How Much Fiber Do You Need?

Dietary fiber is the edible parts of plants that resist digestion and absorption in the small intestine. (10) Fiber comes in two forms:

  • Soluble fiber dissolves in water and can help normalize blood sugar and cholesterol levels.
  • Insoluble fiber doesn’t dissolve in water and keeps food moving through your digestive system and supports regular bowel movements. [11]

Plant foods – foods like fruits, vegetables, nuts, and seeds – are good sources of both soluble and insoluble fiber. How much fiber you need depends on your age and gender.  Current adult daily Dietary Reference Intakes (DRIs) for fiber are:

  • Women age 19 to 50 years: 25 grams
  • Men age 19 to 50 years: 38 grams
  • Women age 51 and older: 21 grams
  • Men age 51 and older: 30 grams [12]

Even with whole plant foods, you may not get sufficient fiber. A cup of green cabbage, for instance, contains 2.2 grams of fiber. A medium apple with the skin contains about 4.4 grams. [13] Eat your fruits and vegetables! They also contain a wide variety of important nutrients.

Most processed foods, including so-called healthy foods like whole wheat bread, contain little if any fiber. Juices are heavily processed and stripped of the fiber you find in whole foods. In fact, most people eat less than half the recommended amount of dietary fiber. For those who consume a low-carb diet such as keto diet, that amount could be even less. [14]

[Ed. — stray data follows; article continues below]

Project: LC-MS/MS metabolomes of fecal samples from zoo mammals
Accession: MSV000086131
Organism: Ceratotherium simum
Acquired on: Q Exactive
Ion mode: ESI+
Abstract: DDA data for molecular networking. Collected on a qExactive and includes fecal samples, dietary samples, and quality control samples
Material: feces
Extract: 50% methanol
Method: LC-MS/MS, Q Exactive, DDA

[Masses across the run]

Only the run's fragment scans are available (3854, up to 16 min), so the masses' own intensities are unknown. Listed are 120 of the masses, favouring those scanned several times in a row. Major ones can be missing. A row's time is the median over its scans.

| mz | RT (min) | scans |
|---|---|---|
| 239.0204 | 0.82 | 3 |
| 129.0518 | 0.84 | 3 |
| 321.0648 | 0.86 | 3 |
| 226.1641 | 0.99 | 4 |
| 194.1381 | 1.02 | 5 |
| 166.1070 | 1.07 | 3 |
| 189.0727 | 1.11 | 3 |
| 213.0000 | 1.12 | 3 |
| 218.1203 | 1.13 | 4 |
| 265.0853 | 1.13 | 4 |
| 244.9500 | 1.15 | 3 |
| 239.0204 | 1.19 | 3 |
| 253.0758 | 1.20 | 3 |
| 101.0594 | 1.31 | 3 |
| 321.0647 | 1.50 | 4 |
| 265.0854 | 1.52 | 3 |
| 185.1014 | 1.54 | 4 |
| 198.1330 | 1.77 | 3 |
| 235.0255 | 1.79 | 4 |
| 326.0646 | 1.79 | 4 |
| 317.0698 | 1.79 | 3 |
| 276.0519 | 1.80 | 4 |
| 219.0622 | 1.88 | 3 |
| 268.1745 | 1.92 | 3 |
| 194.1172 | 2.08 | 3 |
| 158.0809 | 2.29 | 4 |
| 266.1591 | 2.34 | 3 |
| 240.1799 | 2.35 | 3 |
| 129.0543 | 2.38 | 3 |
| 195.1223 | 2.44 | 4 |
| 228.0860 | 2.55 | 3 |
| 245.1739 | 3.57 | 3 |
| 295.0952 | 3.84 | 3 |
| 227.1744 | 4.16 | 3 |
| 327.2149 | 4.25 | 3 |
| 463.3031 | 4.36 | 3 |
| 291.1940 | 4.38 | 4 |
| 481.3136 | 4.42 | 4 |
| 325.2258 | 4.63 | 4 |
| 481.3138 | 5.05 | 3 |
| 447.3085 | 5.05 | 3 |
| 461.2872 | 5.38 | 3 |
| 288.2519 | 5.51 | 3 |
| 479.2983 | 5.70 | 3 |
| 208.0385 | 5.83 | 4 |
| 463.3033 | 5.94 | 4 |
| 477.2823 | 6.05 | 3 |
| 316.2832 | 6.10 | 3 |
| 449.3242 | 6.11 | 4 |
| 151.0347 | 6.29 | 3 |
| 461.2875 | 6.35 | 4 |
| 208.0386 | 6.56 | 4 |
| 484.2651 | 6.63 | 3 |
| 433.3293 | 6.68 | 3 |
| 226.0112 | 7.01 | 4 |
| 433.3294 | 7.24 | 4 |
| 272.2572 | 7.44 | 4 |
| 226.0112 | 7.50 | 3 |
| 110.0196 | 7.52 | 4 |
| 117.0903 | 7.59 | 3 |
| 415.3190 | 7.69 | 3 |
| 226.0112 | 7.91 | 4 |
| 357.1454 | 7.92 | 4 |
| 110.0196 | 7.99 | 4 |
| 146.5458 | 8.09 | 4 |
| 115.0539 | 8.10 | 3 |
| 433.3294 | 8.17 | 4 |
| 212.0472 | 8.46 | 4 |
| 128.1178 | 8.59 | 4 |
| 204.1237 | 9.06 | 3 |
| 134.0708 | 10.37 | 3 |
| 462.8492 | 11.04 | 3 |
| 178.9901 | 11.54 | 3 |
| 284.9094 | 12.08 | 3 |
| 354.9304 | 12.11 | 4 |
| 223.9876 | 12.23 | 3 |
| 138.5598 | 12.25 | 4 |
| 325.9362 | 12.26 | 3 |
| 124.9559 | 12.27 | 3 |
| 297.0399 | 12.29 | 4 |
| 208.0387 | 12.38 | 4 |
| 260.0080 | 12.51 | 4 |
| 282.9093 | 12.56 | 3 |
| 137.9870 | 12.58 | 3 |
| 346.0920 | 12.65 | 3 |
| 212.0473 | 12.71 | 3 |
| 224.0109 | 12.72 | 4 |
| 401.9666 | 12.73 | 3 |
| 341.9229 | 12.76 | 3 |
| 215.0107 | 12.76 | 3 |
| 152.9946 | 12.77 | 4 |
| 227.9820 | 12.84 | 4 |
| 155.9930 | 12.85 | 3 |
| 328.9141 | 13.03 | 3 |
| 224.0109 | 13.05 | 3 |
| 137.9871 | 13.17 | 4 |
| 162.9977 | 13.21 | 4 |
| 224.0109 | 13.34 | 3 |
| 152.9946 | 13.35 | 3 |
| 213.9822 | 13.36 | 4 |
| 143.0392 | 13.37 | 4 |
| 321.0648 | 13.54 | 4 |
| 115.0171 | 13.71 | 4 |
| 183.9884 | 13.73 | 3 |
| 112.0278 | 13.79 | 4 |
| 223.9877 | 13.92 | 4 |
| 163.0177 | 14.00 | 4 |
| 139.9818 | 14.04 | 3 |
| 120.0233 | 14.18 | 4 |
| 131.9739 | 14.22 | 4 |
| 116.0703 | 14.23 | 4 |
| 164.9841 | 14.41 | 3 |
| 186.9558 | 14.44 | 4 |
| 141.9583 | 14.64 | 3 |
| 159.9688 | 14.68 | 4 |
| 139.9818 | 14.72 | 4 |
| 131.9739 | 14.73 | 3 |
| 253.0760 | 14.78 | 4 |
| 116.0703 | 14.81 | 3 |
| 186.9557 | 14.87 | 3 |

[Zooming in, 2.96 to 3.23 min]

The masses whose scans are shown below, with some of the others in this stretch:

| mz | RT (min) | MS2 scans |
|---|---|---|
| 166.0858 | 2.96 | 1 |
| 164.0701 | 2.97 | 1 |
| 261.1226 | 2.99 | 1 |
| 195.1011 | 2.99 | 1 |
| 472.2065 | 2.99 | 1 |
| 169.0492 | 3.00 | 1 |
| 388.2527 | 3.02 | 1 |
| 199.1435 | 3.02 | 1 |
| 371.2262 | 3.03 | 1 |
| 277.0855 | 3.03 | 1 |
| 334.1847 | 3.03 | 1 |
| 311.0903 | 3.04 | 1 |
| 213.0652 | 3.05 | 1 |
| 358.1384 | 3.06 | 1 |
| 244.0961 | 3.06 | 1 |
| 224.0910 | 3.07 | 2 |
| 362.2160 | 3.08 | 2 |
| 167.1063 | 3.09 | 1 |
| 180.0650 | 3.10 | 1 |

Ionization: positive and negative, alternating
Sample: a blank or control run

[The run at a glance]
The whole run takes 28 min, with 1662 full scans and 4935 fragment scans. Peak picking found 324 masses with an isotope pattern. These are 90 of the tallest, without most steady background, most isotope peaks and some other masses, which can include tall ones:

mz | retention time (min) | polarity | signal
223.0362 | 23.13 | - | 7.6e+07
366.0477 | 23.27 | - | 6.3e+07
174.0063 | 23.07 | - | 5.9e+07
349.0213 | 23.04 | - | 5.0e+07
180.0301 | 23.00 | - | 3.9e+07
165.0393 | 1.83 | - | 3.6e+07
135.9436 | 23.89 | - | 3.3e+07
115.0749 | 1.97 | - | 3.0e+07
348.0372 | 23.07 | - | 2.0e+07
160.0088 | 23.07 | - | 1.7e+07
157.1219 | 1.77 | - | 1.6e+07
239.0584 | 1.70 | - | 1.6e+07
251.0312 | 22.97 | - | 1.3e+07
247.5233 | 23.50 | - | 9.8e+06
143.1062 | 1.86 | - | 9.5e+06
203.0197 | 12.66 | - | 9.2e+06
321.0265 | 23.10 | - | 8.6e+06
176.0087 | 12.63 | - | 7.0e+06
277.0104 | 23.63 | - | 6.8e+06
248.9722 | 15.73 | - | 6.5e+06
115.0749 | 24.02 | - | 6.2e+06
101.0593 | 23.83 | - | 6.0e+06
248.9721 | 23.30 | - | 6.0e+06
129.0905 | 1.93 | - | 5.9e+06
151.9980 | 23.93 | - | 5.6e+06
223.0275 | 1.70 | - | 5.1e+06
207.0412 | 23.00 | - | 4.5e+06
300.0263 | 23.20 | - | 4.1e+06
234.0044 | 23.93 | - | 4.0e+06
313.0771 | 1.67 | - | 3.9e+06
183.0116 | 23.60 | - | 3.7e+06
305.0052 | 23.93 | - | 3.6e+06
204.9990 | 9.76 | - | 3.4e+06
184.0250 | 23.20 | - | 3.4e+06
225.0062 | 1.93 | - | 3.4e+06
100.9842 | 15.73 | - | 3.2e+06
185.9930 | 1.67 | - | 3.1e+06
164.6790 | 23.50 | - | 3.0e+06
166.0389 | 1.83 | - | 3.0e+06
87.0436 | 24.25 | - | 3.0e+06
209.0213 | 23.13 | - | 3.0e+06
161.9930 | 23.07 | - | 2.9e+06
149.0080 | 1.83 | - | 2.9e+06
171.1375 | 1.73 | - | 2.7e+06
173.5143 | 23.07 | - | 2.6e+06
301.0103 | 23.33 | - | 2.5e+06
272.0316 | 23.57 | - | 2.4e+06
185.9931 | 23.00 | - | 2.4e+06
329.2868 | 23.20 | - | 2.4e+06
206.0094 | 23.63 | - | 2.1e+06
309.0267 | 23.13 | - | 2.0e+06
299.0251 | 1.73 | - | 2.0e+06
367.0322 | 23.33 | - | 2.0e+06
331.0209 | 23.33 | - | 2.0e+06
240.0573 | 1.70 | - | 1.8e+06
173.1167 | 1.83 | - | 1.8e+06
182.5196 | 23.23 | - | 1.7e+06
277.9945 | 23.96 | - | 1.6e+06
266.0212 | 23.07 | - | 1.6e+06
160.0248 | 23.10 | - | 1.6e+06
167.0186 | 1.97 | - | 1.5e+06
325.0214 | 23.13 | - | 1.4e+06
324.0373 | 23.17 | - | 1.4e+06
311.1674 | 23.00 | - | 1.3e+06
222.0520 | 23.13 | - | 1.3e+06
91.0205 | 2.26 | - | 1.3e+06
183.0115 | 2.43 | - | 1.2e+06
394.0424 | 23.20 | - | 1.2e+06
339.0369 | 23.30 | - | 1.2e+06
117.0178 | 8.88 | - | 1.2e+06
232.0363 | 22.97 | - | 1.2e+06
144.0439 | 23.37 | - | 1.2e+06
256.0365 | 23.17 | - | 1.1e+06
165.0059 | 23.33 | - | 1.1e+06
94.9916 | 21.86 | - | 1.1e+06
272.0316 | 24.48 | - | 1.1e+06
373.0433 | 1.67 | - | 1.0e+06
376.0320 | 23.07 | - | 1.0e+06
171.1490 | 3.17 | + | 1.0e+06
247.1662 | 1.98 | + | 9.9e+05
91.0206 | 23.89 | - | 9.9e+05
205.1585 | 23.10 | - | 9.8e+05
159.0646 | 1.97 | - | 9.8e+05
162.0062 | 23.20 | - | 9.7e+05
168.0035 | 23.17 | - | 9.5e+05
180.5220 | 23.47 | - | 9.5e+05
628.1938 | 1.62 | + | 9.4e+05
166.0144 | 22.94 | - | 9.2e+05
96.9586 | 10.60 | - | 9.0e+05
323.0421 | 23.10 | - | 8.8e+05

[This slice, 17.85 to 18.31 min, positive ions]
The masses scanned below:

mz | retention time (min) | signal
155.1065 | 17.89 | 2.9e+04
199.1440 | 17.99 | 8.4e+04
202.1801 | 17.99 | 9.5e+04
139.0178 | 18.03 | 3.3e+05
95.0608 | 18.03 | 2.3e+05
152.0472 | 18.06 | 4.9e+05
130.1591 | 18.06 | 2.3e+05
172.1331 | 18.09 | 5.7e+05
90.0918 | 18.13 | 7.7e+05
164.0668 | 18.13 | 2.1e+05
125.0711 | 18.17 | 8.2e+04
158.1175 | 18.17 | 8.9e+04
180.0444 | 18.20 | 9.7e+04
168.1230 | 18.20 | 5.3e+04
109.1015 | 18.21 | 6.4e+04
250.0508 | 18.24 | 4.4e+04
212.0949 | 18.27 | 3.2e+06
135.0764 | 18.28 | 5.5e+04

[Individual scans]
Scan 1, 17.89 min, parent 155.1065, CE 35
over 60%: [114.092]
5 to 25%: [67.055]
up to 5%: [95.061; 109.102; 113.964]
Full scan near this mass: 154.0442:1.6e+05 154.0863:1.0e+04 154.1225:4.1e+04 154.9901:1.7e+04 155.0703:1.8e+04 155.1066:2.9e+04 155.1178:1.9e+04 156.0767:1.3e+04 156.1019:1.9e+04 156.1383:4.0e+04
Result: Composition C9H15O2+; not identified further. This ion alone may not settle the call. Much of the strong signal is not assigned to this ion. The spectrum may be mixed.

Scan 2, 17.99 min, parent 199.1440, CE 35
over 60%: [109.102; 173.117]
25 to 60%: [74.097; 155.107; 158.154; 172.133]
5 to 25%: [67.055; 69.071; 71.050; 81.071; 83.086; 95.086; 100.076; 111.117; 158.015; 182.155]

5 Easy Ways to Add More Fiber into Your Diet

Overall, research shows that only five percent of adults consume the recommended level of dietary fiber. [15] With a few simple strategies, you can easily fit more fiber into your diet.

Banish any ideas of boring, bland foods when it comes to stepping up your fiber intake! Most of the plant foods in our Core and Advanced Plans are high in fiber.

If you’re a fiber newbie, start slowly. Increasing your intake too quickly can cause stomach upset. As you gradually increase the amount of fiber, remember to drink plenty of clean, filtered water. Here are five more ways to easily fit more fiber into your day and get all of its benefits.